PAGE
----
Reference
1 *Manufacturing Technology Note, No. HDL TR 1729, Oct. 1980, Alexandria, Va. U.S.; R. Ulrich: Tamper resistant Security System .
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Referenced by
Citing PatentFiling datePublication dateApplicantTitle
US4927230 *Aug 11, 1988May 22, 1990Canon Kabushiki KaishaOptical switch array provided with a mask having openings of a predetermined pattern and shutters corresponding to the pattern
US5077637 *Sep 25, 1989Dec 31, 1991The Charles Stark Draper Lab., Inc.Solid state directional thermal cable
US5226103 *Feb 6, 1992Jul 6, 1993Commissariat A L'energie AtomiqueCable provided with a device for destroying the optical fibers of this cable
US5348586 *Oct 29, 1993Sep 20, 1994Siecor CorporationRibbon prewet system
US6367509 *Apr 27, 2001Apr 9, 2002Space Systems/Loral, Inc.Thermal harness using encased carbon-based fiber and end attachment brackets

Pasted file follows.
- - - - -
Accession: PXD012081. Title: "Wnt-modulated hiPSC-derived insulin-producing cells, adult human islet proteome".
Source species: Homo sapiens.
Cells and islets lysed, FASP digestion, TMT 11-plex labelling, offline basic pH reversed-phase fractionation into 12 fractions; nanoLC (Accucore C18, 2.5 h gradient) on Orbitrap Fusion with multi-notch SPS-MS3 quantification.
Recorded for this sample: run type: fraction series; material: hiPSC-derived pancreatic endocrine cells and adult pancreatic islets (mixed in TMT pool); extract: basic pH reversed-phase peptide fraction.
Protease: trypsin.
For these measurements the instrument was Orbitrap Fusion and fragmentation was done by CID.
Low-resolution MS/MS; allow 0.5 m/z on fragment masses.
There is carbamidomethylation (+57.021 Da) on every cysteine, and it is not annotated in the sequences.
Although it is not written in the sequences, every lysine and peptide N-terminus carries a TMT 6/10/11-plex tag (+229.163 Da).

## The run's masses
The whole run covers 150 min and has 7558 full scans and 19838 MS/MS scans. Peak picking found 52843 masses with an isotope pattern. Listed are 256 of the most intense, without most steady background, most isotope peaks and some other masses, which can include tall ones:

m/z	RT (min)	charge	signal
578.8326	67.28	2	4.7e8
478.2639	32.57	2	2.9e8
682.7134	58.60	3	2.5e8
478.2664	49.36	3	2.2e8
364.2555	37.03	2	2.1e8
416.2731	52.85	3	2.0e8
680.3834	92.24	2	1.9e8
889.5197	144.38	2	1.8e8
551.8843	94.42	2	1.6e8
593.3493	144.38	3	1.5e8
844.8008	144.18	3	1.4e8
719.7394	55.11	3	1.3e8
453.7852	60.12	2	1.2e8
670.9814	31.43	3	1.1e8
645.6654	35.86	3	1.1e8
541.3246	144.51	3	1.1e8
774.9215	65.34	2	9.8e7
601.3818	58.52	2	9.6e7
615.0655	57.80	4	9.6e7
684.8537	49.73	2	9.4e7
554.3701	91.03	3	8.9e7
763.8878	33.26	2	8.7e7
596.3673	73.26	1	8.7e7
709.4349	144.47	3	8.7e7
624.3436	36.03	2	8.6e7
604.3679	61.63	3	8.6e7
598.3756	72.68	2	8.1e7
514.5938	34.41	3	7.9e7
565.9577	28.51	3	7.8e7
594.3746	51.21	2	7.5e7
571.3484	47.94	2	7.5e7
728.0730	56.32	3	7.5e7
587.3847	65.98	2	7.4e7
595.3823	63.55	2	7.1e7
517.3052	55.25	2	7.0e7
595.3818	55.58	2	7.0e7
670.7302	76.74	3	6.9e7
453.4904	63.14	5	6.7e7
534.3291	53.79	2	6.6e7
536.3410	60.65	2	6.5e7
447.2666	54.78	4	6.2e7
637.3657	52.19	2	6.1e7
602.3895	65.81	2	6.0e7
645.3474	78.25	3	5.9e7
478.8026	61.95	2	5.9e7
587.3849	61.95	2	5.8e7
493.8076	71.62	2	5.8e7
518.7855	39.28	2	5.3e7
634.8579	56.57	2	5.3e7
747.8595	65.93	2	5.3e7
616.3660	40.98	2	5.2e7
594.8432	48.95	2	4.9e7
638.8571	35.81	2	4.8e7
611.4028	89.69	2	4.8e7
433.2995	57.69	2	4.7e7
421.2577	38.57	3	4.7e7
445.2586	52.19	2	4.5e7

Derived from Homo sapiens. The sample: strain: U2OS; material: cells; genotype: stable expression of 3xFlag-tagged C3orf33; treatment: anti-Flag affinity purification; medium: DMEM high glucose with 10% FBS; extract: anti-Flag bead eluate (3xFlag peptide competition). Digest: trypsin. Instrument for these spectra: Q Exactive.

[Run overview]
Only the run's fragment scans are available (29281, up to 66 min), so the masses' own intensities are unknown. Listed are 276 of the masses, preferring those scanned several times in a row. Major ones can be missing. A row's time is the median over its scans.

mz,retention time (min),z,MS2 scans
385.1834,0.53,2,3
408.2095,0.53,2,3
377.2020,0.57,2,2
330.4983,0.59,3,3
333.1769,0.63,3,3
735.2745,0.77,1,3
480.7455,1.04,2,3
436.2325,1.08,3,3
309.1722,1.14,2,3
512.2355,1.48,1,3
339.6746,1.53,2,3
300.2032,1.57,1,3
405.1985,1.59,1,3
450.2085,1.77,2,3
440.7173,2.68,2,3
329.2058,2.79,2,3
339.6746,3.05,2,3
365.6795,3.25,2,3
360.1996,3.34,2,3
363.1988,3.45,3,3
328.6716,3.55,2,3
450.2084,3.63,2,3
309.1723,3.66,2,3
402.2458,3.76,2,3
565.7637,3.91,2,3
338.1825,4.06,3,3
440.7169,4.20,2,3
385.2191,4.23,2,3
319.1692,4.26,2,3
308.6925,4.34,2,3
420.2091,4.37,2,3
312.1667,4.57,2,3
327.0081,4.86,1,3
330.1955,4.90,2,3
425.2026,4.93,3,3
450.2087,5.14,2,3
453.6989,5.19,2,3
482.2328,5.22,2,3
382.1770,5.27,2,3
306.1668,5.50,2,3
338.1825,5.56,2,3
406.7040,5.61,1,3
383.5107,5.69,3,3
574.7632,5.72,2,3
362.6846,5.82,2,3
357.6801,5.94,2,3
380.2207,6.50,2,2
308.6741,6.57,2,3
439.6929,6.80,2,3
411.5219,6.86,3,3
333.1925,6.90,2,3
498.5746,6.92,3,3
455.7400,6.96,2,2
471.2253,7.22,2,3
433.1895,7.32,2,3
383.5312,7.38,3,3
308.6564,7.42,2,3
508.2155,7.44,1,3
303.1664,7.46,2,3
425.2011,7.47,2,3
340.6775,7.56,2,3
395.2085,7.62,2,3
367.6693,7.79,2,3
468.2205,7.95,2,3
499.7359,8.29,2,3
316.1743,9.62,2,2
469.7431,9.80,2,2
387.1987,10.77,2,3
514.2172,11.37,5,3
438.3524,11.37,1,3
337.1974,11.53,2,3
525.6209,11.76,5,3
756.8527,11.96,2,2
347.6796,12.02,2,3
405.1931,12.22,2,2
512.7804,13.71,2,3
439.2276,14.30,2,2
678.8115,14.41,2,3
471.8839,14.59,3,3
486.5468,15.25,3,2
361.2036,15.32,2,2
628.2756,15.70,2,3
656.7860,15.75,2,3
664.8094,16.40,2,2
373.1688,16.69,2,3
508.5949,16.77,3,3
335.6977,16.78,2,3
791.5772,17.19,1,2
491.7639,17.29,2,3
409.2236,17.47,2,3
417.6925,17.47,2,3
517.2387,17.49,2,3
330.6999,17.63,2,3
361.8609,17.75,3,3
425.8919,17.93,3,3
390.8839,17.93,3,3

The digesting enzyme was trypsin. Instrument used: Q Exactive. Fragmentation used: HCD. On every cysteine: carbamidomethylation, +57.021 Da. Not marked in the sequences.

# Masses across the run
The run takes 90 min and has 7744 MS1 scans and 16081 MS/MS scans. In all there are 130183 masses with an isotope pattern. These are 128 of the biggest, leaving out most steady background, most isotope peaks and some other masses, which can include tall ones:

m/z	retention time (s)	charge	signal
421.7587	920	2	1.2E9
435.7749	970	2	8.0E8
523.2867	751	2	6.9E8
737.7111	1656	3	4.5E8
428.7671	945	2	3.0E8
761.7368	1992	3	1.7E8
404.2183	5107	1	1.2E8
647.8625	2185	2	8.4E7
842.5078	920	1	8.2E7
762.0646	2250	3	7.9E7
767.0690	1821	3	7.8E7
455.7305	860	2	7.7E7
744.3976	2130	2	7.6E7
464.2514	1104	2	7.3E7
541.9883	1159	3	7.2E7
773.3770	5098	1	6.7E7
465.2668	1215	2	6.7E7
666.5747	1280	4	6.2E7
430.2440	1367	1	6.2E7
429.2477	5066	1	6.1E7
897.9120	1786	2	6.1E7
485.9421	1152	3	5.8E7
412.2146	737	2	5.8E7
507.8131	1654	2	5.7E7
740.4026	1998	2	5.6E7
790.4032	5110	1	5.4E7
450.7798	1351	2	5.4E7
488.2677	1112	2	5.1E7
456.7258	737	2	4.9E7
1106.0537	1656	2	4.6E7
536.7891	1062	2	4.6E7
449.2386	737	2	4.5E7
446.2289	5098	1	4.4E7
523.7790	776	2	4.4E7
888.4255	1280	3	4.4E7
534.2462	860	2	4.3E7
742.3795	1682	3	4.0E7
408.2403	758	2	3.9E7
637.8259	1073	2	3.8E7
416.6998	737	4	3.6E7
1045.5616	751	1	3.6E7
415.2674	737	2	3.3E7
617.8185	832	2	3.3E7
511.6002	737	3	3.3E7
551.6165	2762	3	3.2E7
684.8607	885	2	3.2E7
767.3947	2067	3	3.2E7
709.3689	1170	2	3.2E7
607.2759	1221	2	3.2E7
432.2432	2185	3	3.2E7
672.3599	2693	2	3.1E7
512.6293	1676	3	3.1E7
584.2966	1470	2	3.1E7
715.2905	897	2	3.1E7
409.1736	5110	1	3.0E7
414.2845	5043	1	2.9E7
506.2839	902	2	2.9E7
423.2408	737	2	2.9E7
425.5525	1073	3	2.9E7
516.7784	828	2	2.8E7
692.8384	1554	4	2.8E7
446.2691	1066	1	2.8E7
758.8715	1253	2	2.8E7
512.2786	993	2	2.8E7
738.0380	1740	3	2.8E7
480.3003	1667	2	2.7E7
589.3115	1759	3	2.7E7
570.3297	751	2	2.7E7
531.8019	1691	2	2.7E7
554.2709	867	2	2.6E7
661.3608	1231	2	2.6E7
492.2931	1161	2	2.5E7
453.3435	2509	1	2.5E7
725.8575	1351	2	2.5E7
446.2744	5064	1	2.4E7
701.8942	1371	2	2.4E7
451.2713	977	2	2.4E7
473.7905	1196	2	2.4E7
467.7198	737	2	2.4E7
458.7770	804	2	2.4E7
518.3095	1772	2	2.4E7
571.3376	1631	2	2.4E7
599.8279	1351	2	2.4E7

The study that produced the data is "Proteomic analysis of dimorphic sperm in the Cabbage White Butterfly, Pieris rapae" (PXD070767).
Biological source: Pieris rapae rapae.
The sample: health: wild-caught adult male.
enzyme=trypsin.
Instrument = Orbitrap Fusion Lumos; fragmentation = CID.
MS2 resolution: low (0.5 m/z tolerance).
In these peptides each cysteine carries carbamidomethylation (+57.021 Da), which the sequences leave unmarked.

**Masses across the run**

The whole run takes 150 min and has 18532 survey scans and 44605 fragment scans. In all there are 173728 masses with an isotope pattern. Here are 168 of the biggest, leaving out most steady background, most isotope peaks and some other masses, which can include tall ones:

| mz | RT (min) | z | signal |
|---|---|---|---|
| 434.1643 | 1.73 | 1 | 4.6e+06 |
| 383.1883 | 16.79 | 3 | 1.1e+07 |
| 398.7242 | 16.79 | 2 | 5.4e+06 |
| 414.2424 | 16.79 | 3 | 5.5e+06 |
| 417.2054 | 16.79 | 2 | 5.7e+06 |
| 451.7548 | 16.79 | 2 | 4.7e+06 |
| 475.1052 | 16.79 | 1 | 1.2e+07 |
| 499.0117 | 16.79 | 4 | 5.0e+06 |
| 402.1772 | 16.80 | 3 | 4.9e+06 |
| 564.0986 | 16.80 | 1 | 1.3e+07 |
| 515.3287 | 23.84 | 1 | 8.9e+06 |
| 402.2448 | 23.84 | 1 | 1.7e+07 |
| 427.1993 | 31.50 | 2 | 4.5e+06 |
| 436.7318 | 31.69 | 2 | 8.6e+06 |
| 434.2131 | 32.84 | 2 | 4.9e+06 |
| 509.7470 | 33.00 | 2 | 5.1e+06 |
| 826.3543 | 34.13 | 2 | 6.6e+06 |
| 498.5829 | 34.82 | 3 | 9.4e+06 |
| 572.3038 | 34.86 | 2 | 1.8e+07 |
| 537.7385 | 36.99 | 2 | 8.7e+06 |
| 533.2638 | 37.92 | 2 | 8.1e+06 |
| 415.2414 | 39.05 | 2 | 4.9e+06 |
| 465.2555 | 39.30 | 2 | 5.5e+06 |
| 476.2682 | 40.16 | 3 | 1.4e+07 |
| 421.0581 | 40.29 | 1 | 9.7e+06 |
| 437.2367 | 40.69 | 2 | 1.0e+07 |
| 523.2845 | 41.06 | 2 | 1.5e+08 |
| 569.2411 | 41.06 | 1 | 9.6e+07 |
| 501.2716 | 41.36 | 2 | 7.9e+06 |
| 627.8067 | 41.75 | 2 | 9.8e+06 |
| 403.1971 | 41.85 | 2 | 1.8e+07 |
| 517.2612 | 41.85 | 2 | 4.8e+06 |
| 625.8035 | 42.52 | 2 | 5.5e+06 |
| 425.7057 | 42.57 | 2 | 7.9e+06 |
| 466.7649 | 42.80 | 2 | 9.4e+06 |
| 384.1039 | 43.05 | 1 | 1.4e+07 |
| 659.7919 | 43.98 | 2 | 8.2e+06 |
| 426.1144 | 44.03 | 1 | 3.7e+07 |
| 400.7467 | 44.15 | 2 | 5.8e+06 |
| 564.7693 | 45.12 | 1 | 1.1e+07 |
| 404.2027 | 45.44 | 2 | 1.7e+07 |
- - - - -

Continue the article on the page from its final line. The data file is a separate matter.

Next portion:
US7024080Nov 11, 2002Apr 4, 2006Adeptum KftSecurity seal unit with optical fibre
US7619728 *Jul 26, 2007Nov 17, 2009General Electric CompanyMethods and systems for in-situ machinery inspection
US7808246Jul 5, 2007Oct 5, 2010Baxter International Inc.Apparatus and method for verifying a seal between multiple chambers
US8105266Jul 5, 2007Jan 31, 2012Baxter International Inc.Mobile dialysis system having supply container detection
US8152116Feb 27, 2008Apr 10, 2012Baxter International Inc.Dialysate bag seal breakage sensor incorporated in dialysate bag management
US8257299Dec 14, 2011Sep 4, 2012Baxter InternationalDialysis methods and systems having autoconnection and autoidentification
US20100225440 *May 24, 2010Sep 9, 2010Alan James MapleLock mechanism
EP0499519A1 *Feb 10, 1992Aug 19, 1992Commissariat A L'energie AtomiqueOptical cable with a destruction device for the optical fibres of the cable